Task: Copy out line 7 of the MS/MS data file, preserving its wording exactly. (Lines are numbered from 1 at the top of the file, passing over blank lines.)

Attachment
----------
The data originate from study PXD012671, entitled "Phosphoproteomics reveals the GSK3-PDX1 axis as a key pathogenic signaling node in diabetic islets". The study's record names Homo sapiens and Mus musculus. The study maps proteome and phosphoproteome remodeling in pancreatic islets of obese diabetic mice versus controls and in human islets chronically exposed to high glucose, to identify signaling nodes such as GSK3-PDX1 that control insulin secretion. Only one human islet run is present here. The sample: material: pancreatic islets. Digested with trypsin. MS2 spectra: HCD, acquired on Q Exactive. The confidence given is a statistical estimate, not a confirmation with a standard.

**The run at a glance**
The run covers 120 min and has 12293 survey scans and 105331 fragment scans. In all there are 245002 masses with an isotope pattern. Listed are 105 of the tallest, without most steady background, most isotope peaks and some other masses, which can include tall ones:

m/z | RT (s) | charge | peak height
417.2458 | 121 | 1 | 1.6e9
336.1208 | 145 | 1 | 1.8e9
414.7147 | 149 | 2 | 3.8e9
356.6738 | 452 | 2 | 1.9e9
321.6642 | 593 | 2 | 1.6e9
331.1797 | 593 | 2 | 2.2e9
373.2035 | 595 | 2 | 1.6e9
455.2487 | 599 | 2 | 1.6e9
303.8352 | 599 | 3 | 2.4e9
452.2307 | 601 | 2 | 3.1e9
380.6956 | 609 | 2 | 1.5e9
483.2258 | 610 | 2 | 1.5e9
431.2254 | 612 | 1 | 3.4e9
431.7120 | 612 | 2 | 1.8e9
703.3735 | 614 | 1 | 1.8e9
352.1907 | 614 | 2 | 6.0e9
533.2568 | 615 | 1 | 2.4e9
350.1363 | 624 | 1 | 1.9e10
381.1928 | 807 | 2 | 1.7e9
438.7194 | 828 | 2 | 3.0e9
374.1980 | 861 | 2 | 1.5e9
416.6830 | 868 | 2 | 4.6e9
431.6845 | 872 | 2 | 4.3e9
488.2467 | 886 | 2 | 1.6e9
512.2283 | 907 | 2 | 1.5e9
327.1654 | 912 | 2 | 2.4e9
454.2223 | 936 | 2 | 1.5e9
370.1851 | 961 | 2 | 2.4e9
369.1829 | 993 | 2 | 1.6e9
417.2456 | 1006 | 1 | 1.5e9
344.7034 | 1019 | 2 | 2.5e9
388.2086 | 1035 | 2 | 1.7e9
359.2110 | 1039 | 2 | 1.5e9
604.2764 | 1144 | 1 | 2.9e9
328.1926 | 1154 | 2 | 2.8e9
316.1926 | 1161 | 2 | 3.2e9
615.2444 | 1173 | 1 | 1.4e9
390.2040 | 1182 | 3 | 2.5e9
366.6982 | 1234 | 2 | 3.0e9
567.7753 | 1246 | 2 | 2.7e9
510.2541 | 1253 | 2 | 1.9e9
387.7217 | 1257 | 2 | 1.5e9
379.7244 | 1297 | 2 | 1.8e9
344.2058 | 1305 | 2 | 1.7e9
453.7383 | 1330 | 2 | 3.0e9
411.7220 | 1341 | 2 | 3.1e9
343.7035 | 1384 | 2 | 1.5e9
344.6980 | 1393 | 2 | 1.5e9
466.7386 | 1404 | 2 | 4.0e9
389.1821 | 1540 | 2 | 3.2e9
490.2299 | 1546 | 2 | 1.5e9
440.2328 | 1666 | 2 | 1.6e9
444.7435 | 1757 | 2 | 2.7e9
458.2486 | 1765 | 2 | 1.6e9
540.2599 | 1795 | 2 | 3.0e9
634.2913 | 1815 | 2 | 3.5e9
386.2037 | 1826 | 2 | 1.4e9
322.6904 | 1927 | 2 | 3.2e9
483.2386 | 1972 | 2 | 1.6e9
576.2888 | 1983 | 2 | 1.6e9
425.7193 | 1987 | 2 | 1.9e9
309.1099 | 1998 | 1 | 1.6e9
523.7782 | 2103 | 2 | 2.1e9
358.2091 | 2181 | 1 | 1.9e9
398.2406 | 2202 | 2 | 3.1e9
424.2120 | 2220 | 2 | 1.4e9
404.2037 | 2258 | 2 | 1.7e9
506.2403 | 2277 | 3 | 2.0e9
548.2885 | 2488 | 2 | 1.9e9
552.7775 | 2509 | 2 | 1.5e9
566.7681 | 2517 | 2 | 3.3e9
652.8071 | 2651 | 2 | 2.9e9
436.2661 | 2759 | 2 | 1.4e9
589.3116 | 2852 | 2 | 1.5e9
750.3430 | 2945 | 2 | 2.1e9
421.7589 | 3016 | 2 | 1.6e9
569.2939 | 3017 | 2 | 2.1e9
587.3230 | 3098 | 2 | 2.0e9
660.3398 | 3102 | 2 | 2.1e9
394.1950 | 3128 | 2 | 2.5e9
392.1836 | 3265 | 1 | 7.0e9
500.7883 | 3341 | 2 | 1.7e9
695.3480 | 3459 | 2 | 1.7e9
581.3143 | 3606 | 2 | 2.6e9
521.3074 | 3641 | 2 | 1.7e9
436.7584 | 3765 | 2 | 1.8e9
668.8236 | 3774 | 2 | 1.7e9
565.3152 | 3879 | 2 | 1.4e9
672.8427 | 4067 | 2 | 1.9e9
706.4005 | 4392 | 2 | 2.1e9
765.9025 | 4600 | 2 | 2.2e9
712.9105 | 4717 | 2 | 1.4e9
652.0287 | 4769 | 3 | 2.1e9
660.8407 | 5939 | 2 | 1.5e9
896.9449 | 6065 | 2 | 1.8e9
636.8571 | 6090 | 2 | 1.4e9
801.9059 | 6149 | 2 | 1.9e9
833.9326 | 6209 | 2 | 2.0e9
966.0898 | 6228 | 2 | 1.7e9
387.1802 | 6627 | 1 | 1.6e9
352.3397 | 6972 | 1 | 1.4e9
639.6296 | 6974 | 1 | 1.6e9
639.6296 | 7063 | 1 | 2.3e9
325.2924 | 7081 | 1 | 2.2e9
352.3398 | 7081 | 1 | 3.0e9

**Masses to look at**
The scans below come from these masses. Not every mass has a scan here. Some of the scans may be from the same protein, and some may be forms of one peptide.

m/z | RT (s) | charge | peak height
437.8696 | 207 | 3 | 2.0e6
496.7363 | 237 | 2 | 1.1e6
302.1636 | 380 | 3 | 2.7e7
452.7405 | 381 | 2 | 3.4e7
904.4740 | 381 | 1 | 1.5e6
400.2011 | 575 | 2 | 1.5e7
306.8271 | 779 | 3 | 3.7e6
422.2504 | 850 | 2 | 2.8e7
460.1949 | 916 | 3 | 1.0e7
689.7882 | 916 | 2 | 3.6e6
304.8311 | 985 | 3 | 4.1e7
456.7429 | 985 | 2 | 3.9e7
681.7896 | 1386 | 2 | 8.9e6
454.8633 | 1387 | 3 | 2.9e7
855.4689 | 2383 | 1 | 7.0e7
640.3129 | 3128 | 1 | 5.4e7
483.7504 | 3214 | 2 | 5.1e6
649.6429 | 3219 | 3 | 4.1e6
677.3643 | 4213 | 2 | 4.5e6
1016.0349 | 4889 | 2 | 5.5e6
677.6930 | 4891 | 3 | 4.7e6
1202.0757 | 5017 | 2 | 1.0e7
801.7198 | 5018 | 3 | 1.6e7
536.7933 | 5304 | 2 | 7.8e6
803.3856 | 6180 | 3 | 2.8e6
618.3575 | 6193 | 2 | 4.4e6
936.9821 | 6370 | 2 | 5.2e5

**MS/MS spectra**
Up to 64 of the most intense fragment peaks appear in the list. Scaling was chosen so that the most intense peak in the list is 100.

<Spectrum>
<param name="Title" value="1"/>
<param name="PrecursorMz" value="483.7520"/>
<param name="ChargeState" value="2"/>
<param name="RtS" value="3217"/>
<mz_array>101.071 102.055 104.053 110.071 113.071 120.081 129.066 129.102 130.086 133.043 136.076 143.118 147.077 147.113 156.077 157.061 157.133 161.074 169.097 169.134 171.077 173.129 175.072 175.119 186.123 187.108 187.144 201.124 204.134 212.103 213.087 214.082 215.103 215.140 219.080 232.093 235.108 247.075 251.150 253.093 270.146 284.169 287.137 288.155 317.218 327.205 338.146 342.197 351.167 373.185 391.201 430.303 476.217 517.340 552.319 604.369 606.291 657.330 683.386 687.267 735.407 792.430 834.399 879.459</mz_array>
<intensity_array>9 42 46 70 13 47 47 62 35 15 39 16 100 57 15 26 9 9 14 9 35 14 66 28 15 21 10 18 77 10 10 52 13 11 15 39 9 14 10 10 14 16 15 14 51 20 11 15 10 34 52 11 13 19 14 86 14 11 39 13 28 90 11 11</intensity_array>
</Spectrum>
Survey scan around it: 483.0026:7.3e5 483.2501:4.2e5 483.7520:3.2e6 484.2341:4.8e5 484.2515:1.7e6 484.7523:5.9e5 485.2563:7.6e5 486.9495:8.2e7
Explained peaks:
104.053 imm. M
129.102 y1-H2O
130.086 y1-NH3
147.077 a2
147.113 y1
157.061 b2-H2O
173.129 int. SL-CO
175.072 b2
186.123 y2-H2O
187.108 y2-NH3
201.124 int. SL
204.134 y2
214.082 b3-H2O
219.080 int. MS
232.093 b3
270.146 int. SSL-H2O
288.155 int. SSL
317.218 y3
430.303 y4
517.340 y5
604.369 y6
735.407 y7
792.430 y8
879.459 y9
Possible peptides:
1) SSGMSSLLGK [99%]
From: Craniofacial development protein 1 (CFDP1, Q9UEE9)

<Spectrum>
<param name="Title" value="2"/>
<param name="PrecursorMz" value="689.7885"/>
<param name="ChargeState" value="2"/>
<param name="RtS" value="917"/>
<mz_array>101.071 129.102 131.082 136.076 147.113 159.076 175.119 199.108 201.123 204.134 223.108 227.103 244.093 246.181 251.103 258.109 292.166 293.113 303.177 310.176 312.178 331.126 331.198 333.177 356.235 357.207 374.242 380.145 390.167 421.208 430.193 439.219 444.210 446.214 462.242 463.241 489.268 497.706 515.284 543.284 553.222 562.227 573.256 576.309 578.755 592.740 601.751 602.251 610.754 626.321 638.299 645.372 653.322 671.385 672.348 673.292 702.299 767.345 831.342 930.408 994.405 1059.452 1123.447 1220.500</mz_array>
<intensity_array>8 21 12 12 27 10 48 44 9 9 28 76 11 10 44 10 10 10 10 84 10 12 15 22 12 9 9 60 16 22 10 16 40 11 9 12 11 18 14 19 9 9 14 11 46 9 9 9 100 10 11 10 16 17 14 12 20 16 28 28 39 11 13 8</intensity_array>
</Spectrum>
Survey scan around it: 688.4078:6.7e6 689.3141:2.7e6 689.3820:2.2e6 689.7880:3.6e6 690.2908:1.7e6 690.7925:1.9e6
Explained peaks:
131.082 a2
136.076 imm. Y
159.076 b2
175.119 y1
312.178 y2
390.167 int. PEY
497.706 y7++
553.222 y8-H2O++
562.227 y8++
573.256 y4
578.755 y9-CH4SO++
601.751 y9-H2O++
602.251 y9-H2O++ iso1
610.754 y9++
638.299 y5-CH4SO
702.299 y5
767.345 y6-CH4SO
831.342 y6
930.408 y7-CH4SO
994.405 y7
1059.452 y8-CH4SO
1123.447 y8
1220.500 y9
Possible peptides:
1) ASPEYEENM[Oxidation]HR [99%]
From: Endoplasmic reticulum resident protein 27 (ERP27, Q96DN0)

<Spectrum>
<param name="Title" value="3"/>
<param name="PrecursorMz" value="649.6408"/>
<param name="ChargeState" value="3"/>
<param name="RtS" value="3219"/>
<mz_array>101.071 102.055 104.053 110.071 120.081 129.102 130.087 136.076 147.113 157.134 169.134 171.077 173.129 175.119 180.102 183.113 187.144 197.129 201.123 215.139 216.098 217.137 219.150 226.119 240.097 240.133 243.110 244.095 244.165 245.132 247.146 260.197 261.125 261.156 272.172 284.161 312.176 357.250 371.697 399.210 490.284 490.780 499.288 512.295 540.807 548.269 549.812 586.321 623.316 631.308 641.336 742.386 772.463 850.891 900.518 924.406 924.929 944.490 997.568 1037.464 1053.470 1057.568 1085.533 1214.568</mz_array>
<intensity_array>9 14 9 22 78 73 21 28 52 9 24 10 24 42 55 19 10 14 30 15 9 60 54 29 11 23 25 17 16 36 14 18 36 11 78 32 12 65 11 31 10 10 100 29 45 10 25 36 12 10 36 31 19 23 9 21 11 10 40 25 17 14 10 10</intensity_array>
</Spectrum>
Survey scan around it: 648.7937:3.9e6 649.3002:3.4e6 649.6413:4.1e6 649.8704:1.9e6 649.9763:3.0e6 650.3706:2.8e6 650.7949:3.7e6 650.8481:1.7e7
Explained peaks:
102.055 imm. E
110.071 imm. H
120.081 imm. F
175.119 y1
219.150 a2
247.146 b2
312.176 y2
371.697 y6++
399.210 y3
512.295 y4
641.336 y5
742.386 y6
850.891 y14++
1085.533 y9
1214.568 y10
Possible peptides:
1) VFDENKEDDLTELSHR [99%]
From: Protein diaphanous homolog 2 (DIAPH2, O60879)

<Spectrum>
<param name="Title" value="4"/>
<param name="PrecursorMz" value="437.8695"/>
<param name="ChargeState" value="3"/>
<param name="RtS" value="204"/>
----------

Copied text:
414.7147 | 149 | 2 | 3.8e9